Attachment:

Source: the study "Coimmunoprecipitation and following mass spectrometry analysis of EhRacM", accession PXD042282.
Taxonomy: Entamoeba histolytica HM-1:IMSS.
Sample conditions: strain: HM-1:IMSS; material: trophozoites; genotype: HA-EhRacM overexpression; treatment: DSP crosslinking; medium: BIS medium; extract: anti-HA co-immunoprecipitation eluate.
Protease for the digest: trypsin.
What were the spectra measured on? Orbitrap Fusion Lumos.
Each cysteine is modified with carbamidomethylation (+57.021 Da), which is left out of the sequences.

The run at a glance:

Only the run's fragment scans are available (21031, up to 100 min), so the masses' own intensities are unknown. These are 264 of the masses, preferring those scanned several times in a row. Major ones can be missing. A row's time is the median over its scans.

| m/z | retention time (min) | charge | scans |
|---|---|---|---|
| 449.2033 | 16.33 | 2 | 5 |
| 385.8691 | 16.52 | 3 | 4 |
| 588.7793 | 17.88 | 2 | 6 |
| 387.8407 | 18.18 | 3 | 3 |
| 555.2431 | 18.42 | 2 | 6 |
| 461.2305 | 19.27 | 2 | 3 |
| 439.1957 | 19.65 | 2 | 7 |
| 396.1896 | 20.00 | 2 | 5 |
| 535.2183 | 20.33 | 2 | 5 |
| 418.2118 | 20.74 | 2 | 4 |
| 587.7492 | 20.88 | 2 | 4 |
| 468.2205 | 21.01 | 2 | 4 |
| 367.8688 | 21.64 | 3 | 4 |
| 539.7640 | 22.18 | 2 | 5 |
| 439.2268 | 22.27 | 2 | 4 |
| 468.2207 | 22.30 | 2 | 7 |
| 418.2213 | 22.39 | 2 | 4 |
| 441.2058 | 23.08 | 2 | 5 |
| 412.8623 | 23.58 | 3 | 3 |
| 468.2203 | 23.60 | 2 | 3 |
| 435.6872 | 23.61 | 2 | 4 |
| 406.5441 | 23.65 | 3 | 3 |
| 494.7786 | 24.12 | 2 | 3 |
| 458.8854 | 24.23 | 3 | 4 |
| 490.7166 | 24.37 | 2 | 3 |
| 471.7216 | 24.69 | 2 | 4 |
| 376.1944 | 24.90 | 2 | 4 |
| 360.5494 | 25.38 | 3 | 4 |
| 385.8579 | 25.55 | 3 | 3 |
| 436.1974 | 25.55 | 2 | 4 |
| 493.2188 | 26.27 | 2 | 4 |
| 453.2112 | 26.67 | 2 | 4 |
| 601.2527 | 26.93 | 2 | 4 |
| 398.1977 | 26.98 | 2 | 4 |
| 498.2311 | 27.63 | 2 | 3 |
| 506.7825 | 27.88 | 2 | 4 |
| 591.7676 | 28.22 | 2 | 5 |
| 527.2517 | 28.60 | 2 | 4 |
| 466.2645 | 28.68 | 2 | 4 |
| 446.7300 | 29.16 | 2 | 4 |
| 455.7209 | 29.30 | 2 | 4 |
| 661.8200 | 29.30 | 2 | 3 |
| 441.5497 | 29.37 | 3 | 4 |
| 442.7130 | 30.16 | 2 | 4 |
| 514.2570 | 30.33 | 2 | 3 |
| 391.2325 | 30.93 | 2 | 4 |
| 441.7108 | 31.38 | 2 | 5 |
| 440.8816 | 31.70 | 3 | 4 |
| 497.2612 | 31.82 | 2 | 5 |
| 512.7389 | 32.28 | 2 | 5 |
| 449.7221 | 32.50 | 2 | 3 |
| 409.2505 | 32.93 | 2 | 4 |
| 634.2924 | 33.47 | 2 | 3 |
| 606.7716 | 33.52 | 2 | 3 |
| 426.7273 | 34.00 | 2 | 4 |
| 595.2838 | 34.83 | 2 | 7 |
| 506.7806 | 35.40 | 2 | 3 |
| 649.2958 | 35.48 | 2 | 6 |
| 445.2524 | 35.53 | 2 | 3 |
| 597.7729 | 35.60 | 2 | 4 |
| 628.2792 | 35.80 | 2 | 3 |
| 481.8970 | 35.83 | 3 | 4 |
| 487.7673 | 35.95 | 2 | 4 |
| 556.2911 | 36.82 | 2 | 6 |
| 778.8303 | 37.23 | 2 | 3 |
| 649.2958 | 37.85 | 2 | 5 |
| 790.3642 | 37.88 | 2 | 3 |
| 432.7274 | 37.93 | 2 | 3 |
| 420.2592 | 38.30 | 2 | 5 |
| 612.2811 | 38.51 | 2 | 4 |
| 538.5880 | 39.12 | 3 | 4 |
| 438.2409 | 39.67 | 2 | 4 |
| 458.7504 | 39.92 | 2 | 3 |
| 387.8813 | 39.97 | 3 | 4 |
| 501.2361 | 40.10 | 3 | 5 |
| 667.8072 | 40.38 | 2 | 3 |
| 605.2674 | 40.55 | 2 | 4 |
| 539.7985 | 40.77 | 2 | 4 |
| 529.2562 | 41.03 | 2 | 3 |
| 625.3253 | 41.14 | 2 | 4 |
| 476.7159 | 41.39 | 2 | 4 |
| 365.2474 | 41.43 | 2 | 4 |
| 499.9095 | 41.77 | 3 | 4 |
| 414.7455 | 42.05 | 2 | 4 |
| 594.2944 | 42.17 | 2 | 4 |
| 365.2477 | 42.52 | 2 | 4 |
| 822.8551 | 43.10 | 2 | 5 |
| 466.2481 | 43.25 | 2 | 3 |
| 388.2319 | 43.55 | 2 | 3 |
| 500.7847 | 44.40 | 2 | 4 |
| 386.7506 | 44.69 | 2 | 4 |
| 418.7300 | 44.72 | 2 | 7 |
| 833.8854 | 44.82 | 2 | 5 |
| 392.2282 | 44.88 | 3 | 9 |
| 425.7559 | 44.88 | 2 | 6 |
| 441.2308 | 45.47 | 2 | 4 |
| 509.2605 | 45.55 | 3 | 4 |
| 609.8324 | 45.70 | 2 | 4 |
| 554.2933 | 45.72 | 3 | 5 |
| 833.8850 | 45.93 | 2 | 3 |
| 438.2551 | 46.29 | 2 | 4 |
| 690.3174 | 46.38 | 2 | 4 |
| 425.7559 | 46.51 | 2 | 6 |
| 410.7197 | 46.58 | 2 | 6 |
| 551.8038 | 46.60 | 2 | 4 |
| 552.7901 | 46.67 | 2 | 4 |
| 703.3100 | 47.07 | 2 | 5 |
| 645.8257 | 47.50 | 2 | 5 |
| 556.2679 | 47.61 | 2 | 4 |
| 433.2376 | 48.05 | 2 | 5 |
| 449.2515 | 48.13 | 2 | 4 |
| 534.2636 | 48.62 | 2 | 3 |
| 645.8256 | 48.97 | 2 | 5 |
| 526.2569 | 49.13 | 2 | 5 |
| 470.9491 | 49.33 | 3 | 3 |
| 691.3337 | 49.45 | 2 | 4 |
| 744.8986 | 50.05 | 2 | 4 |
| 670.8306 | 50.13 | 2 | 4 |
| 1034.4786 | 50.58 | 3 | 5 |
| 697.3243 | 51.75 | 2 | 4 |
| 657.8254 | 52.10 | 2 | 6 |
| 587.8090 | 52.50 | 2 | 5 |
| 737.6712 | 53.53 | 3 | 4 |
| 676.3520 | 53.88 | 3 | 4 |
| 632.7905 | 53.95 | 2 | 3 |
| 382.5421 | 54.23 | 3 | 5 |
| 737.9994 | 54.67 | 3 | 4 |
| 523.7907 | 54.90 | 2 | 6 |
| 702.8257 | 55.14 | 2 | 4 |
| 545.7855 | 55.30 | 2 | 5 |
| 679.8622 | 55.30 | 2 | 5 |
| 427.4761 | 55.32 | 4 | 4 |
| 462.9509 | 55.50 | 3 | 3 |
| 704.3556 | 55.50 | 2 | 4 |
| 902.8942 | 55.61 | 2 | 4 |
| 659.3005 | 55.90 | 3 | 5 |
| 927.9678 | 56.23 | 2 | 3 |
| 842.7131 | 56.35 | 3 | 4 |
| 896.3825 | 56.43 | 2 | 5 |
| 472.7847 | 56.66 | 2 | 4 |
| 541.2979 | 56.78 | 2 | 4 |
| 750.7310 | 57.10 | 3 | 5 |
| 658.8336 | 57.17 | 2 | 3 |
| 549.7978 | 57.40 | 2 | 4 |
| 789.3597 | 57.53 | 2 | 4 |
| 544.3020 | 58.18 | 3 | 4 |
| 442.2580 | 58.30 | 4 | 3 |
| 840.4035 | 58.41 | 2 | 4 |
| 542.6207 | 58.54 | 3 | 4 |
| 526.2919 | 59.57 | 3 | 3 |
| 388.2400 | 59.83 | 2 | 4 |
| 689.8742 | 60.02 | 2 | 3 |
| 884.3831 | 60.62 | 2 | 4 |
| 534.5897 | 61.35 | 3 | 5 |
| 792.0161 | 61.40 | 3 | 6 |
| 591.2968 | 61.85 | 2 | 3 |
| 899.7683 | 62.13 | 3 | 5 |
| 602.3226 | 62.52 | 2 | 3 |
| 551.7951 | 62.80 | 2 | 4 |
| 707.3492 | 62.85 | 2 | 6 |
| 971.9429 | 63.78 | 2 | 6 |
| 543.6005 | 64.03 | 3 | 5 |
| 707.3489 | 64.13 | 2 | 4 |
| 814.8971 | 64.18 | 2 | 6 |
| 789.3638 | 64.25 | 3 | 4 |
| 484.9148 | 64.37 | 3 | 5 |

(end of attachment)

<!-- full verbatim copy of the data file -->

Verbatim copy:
Source: the study "Coimmunoprecipitation and following mass spectrometry analysis of EhRacM", accession PXD042282.
Taxonomy: Entamoeba histolytica HM-1:IMSS.
Sample conditions: strain: HM-1:IMSS; material: trophozoites; genotype: HA-EhRacM overexpression; treatment: DSP crosslinking; medium: BIS medium; extract: anti-HA co-immunoprecipitation eluate.
Protease for the digest: trypsin.
What were the spectra measured on? Orbitrap Fusion Lumos.
Each cysteine is modified with carbamidomethylation (+57.021 Da), which is left out of the sequences.

The run at a glance:

Only the run's fragment scans are available (21031, up to 100 min), so the masses' own intensities are unknown. These are 264 of the masses, preferring those scanned several times in a row. Major ones can be missing. A row's time is the median over its scans.

| m/z | retention time (min) | charge | scans |
|---|---|---|---|
| 449.2033 | 16.33 | 2 | 5 |
| 385.8691 | 16.52 | 3 | 4 |
| 588.7793 | 17.88 | 2 | 6 |
| 387.8407 | 18.18 | 3 | 3 |
| 555.2431 | 18.42 | 2 | 6 |
| 461.2305 | 19.27 | 2 | 3 |
| 439.1957 | 19.65 | 2 | 7 |
| 396.1896 | 20.00 | 2 | 5 |
| 535.2183 | 20.33 | 2 | 5 |
| 418.2118 | 20.74 | 2 | 4 |
| 587.7492 | 20.88 | 2 | 4 |
| 468.2205 | 21.01 | 2 | 4 |
| 367.8688 | 21.64 | 3 | 4 |
| 539.7640 | 22.18 | 2 | 5 |
| 439.2268 | 22.27 | 2 | 4 |
| 468.2207 | 22.30 | 2 | 7 |
| 418.2213 | 22.39 | 2 | 4 |
| 441.2058 | 23.08 | 2 | 5 |
| 412.8623 | 23.58 | 3 | 3 |
| 468.2203 | 23.60 | 2 | 3 |
| 435.6872 | 23.61 | 2 | 4 |
| 406.5441 | 23.65 | 3 | 3 |
| 494.7786 | 24.12 | 2 | 3 |
| 458.8854 | 24.23 | 3 | 4 |
| 490.7166 | 24.37 | 2 | 3 |
| 471.7216 | 24.69 | 2 | 4 |
| 376.1944 | 24.90 | 2 | 4 |
| 360.5494 | 25.38 | 3 | 4 |
| 385.8579 | 25.55 | 3 | 3 |
| 436.1974 | 25.55 | 2 | 4 |
| 493.2188 | 26.27 | 2 | 4 |
| 453.2112 | 26.67 | 2 | 4 |
| 601.2527 | 26.93 | 2 | 4 |
| 398.1977 | 26.98 | 2 | 4 |
| 498.2311 | 27.63 | 2 | 3 |
| 506.7825 | 27.88 | 2 | 4 |
| 591.7676 | 28.22 | 2 | 5 |
| 527.2517 | 28.60 | 2 | 4 |
| 466.2645 | 28.68 | 2 | 4 |
| 446.7300 | 29.16 | 2 | 4 |
| 455.7209 | 29.30 | 2 | 4 |
| 661.8200 | 29.30 | 2 | 3 |
| 441.5497 | 29.37 | 3 | 4 |
| 442.7130 | 30.16 | 2 | 4 |
| 514.2570 | 30.33 | 2 | 3 |
| 391.2325 | 30.93 | 2 | 4 |
| 441.7108 | 31.38 | 2 | 5 |
| 440.8816 | 31.70 | 3 | 4 |
| 497.2612 | 31.82 | 2 | 5 |
| 512.7389 | 32.28 | 2 | 5 |
| 449.7221 | 32.50 | 2 | 3 |
| 409.2505 | 32.93 | 2 | 4 |
| 634.2924 | 33.47 | 2 | 3 |
| 606.7716 | 33.52 | 2 | 3 |
| 426.7273 | 34.00 | 2 | 4 |
| 595.2838 | 34.83 | 2 | 7 |
| 506.7806 | 35.40 | 2 | 3 |
| 649.2958 | 35.48 | 2 | 6 |
| 445.2524 | 35.53 | 2 | 3 |
| 597.7729 | 35.60 | 2 | 4 |
| 628.2792 | 35.80 | 2 | 3 |
| 481.8970 | 35.83 | 3 | 4 |
| 487.7673 | 35.95 | 2 | 4 |
| 556.2911 | 36.82 | 2 | 6 |
| 778.8303 | 37.23 | 2 | 3 |
| 649.2958 | 37.85 | 2 | 5 |
| 790.3642 | 37.88 | 2 | 3 |
| 432.7274 | 37.93 | 2 | 3 |
| 420.2592 | 38.30 | 2 | 5 |
| 612.2811 | 38.51 | 2 | 4 |
| 538.5880 | 39.12 | 3 | 4 |
| 438.2409 | 39.67 | 2 | 4 |
| 458.7504 | 39.92 | 2 | 3 |
| 387.8813 | 39.97 | 3 | 4 |
| 501.2361 | 40.10 | 3 | 5 |
| 667.8072 | 40.38 | 2 | 3 |
| 605.2674 | 40.55 | 2 | 4 |
| 539.7985 | 40.77 | 2 | 4 |
| 529.2562 | 41.03 | 2 | 3 |
| 625.3253 | 41.14 | 2 | 4 |
| 476.7159 | 41.39 | 2 | 4 |
| 365.2474 | 41.43 | 2 | 4 |
| 499.9095 | 41.77 | 3 | 4 |
| 414.7455 | 42.05 | 2 | 4 |
| 594.2944 | 42.17 | 2 | 4 |
| 365.2477 | 42.52 | 2 | 4 |
| 822.8551 | 43.10 | 2 | 5 |
| 466.2481 | 43.25 | 2 | 3 |
| 388.2319 | 43.55 | 2 | 3 |
| 500.7847 | 44.40 | 2 | 4 |
| 386.7506 | 44.69 | 2 | 4 |
| 418.7300 | 44.72 | 2 | 7 |
| 833.8854 | 44.82 | 2 | 5 |
| 392.2282 | 44.88 | 3 | 9 |
| 425.7559 | 44.88 | 2 | 6 |
| 441.2308 | 45.47 | 2 | 4 |
| 509.2605 | 45.55 | 3 | 4 |
| 609.8324 | 45.70 | 2 | 4 |
| 554.2933 | 45.72 | 3 | 5 |
| 833.8850 | 45.93 | 2 | 3 |
| 438.2551 | 46.29 | 2 | 4 |
| 690.3174 | 46.38 | 2 | 4 |
| 425.7559 | 46.51 | 2 | 6 |
| 410.7197 | 46.58 | 2 | 6 |
| 551.8038 | 46.60 | 2 | 4 |
| 552.7901 | 46.67 | 2 | 4 |
| 703.3100 | 47.07 | 2 | 5 |
| 645.8257 | 47.50 | 2 | 5 |
| 556.2679 | 47.61 | 2 | 4 |
| 433.2376 | 48.05 | 2 | 5 |
| 449.2515 | 48.13 | 2 | 4 |
| 534.2636 | 48.62 | 2 | 3 |
| 645.8256 | 48.97 | 2 | 5 |
| 526.2569 | 49.13 | 2 | 5 |
| 470.9491 | 49.33 | 3 | 3 |
| 691.3337 | 49.45 | 2 | 4 |
| 744.8986 | 50.05 | 2 | 4 |
| 670.8306 | 50.13 | 2 | 4 |
| 1034.4786 | 50.58 | 3 | 5 |
| 697.3243 | 51.75 | 2 | 4 |
| 657.8254 | 52.10 | 2 | 6 |
| 587.8090 | 52.50 | 2 | 5 |
| 737.6712 | 53.53 | 3 | 4 |
| 676.3520 | 53.88 | 3 | 4 |
| 632.7905 | 53.95 | 2 | 3 |
| 382.5421 | 54.23 | 3 | 5 |
| 737.9994 | 54.67 | 3 | 4 |
| 523.7907 | 54.90 | 2 | 6 |
| 702.8257 | 55.14 | 2 | 4 |
| 545.7855 | 55.30 | 2 | 5 |
| 679.8622 | 55.30 | 2 | 5 |
| 427.4761 | 55.32 | 4 | 4 |
| 462.9509 | 55.50 | 3 | 3 |
| 704.3556 | 55.50 | 2 | 4 |
| 902.8942 | 55.61 | 2 | 4 |
| 659.3005 | 55.90 | 3 | 5 |
| 927.9678 | 56.23 | 2 | 3 |
| 842.7131 | 56.35 | 3 | 4 |
| 896.3825 | 56.43 | 2 | 5 |
| 472.7847 | 56.66 | 2 | 4 |
| 541.2979 | 56.78 | 2 | 4 |
| 750.7310 | 57.10 | 3 | 5 |
| 658.8336 | 57.17 | 2 | 3 |
| 549.7978 | 57.40 | 2 | 4 |
| 789.3597 | 57.53 | 2 | 4 |
| 544.3020 | 58.18 | 3 | 4 |
| 442.2580 | 58.30 | 4 | 3 |
| 840.4035 | 58.41 | 2 | 4 |
| 542.6207 | 58.54 | 3 | 4 |
| 526.2919 | 59.57 | 3 | 3 |
| 388.2400 | 59.83 | 2 | 4 |
| 689.8742 | 60.02 | 2 | 3 |
| 884.3831 | 60.62 | 2 | 4 |
| 534.5897 | 61.35 | 3 | 5 |
| 792.0161 | 61.40 | 3 | 6 |
| 591.2968 | 61.85 | 2 | 3 |
| 899.7683 | 62.13 | 3 | 5 |
| 602.3226 | 62.52 | 2 | 3 |
| 551.7951 | 62.80 | 2 | 4 |
| 707.3492 | 62.85 | 2 | 6 |
| 971.9429 | 63.78 | 2 | 6 |
| 543.6005 | 64.03 | 3 | 5 |
| 707.3489 | 64.13 | 2 | 4 |
| 814.8971 | 64.18 | 2 | 6 |
| 789.3638 | 64.25 | 3 | 4 |
| 484.9148 | 64.37 | 3 | 5 |